Iceland - Migrant workers exploited at guesthouse - January 31, 2016

Polish workers at a south Iceland guesthouse were subjected to exploitation that is tantamount to human trafficking, according to trade union officials. Two Polish women in their thirties came to Iceland in July 2014 and soon thereafter started working at the guesthouse. The mistreatment they received is now considered a gross violation of the collective bargaining agreement for workers in this industry, and the matter is with the police. The two women, who were unaware of their labour rights and not informed by their employer, were made to work 10 hours per day, seven days a week, for a salary far under the legal minimum wage for such work. The guesthouse owner urged them to not get a personal identification number, as required by law, telling them that to do so would result in their wages being taxed. The women reported the subject to the trade union and the officials filed immediately charges with the police.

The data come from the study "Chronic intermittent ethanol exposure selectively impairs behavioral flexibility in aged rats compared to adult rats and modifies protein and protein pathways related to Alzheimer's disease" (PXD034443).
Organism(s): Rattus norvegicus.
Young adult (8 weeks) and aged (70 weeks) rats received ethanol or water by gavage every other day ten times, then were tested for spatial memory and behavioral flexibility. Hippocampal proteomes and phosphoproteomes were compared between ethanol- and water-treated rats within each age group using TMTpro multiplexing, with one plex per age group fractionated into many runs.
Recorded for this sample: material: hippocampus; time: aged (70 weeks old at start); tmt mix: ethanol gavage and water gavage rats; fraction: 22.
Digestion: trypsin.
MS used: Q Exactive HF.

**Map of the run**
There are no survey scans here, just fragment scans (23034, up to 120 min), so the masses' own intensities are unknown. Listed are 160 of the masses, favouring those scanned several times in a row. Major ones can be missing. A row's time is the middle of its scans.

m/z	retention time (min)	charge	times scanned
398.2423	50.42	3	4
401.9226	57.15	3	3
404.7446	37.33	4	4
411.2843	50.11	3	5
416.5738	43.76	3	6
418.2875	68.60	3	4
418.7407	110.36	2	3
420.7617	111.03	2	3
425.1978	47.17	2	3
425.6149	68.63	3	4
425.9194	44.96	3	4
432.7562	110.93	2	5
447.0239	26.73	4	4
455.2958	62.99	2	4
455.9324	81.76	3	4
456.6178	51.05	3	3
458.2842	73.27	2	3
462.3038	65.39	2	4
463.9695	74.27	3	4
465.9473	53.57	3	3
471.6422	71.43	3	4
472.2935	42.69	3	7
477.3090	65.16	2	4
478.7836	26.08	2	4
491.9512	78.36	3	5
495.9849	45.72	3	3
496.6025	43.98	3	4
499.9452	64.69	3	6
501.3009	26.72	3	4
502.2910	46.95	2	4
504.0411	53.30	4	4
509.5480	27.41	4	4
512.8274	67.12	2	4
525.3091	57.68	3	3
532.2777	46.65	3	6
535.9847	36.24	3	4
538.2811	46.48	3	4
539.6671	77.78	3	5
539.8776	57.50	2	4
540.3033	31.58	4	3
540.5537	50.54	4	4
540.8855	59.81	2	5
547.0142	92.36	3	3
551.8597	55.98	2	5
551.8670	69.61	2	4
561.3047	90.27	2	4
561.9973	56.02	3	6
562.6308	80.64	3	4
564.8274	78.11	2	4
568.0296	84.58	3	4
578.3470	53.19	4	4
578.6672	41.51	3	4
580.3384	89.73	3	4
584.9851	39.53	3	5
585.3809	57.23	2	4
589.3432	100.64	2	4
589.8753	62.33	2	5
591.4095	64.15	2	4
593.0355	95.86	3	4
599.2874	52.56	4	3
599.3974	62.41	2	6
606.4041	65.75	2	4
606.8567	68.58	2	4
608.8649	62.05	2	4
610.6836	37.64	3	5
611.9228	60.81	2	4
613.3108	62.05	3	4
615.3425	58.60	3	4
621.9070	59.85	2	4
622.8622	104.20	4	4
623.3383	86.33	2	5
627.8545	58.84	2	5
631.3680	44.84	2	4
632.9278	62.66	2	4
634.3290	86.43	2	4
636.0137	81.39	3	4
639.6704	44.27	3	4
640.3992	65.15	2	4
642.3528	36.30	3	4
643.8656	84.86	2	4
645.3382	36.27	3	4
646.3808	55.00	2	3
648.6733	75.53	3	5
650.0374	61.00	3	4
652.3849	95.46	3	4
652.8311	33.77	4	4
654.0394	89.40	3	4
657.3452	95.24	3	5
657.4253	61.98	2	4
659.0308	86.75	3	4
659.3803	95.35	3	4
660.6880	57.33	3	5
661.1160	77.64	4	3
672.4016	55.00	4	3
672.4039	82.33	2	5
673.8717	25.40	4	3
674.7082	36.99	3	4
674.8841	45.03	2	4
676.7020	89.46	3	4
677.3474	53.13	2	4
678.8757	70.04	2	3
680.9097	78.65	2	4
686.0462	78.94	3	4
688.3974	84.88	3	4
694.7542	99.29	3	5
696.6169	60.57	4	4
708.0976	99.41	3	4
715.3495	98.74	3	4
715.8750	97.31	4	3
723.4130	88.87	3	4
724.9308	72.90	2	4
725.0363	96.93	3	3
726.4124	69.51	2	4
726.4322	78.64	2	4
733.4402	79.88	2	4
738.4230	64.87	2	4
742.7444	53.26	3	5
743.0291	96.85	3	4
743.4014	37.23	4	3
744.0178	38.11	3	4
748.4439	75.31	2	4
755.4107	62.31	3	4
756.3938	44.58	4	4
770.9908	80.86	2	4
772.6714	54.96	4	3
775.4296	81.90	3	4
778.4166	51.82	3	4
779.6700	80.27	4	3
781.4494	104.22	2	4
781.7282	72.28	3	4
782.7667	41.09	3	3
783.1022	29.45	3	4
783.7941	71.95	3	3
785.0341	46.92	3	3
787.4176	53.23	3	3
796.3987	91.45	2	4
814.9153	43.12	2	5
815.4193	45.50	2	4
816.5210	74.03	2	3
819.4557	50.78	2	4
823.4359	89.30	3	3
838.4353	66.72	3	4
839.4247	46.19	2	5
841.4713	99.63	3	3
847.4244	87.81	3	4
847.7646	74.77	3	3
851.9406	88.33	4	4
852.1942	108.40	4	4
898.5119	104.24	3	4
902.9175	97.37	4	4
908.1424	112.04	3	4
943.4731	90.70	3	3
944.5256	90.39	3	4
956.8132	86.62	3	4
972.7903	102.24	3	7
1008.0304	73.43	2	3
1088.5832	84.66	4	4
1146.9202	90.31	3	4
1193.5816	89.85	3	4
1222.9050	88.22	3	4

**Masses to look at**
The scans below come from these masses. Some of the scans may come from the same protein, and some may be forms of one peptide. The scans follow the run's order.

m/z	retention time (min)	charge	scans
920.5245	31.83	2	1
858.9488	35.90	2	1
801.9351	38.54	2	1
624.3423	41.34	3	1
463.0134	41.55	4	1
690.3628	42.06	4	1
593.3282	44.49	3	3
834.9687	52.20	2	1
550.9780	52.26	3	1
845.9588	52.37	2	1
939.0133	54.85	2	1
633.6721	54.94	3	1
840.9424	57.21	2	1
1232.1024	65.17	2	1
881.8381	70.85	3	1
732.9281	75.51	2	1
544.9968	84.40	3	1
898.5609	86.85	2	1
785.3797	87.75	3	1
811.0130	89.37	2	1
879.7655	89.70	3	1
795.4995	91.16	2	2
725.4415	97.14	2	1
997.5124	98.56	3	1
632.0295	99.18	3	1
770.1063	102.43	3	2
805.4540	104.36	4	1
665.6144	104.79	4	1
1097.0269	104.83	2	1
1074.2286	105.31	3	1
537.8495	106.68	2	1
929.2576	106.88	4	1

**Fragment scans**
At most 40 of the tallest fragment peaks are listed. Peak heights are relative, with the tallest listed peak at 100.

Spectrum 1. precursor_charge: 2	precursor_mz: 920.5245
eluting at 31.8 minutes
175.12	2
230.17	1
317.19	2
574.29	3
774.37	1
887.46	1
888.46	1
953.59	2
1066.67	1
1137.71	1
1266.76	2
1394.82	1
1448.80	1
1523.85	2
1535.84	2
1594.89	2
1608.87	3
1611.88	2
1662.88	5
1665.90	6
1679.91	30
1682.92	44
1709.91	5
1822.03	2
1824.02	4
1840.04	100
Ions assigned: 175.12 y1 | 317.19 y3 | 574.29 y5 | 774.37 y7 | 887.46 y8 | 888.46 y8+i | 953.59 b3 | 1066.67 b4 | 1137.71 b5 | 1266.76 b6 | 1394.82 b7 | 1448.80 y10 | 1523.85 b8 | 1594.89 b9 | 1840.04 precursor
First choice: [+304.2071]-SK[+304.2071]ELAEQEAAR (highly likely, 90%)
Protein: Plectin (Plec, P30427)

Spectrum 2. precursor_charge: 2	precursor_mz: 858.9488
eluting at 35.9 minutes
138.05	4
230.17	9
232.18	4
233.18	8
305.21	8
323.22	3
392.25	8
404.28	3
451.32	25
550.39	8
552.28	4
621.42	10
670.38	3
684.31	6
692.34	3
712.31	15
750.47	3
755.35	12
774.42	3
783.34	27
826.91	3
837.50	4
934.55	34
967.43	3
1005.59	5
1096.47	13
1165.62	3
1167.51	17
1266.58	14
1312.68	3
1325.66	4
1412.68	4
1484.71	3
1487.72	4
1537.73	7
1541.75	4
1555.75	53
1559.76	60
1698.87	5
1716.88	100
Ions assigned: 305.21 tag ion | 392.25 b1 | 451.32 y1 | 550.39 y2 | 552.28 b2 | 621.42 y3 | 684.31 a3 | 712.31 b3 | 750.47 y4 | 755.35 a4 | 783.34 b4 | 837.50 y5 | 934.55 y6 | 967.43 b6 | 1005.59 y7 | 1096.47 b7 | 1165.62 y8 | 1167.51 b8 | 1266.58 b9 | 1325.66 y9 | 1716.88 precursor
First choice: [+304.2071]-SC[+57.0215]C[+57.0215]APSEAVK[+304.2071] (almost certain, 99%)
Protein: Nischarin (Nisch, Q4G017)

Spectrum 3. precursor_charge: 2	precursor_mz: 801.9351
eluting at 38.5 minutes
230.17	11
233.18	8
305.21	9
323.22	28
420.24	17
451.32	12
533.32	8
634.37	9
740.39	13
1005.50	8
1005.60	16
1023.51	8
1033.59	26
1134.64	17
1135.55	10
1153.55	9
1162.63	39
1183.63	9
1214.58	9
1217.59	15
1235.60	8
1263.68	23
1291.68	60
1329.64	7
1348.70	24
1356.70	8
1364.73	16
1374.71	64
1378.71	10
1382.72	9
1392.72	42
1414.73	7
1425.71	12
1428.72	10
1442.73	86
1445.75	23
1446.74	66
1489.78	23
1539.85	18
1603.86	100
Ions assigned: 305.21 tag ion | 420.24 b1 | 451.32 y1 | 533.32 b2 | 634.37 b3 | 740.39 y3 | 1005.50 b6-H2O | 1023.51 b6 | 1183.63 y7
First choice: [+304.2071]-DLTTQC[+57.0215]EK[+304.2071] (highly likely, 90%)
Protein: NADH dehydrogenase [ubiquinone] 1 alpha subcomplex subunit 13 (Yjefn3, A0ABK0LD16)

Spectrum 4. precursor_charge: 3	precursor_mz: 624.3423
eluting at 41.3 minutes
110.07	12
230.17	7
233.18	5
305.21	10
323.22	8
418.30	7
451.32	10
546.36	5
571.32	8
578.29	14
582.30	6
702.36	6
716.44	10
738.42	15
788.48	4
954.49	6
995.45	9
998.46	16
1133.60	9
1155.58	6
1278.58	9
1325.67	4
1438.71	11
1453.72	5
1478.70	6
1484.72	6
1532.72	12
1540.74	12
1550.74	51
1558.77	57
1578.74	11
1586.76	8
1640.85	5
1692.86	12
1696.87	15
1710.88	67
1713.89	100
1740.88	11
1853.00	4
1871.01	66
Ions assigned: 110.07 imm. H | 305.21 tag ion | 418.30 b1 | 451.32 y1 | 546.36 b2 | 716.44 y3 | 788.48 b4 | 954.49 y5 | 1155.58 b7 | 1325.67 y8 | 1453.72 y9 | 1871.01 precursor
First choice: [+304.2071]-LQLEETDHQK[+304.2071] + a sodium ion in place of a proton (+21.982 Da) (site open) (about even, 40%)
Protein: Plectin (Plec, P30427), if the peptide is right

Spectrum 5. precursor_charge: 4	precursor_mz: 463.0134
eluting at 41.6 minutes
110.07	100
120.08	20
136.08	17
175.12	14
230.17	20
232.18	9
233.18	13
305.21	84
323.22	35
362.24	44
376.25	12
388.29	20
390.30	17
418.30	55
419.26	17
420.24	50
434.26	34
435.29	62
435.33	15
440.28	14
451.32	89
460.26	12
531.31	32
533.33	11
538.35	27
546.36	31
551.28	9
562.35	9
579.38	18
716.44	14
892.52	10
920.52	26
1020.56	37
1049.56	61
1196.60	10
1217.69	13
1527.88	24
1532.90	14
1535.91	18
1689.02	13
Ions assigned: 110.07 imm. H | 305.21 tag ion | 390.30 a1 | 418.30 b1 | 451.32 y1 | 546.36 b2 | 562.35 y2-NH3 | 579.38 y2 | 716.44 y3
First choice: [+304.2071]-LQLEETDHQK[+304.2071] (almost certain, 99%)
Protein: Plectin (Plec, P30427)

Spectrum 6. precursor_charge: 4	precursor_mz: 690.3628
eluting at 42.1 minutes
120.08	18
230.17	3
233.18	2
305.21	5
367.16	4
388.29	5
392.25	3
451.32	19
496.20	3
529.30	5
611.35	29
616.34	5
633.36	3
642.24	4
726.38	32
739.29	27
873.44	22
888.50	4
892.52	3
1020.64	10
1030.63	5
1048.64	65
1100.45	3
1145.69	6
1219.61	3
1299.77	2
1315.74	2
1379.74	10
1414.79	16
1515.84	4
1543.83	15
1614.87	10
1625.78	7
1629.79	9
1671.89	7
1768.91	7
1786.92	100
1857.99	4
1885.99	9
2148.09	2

For more information, please contact the editor Jan Cremers, Amsterdam Institute for Advanced Labour Studies (AIAS) or the communications officer at the ETUI, Mariya Nikolova For previous issues of the Collective bargaining newsletter please visit You may find further information on the ETUI at, and on the AIAS at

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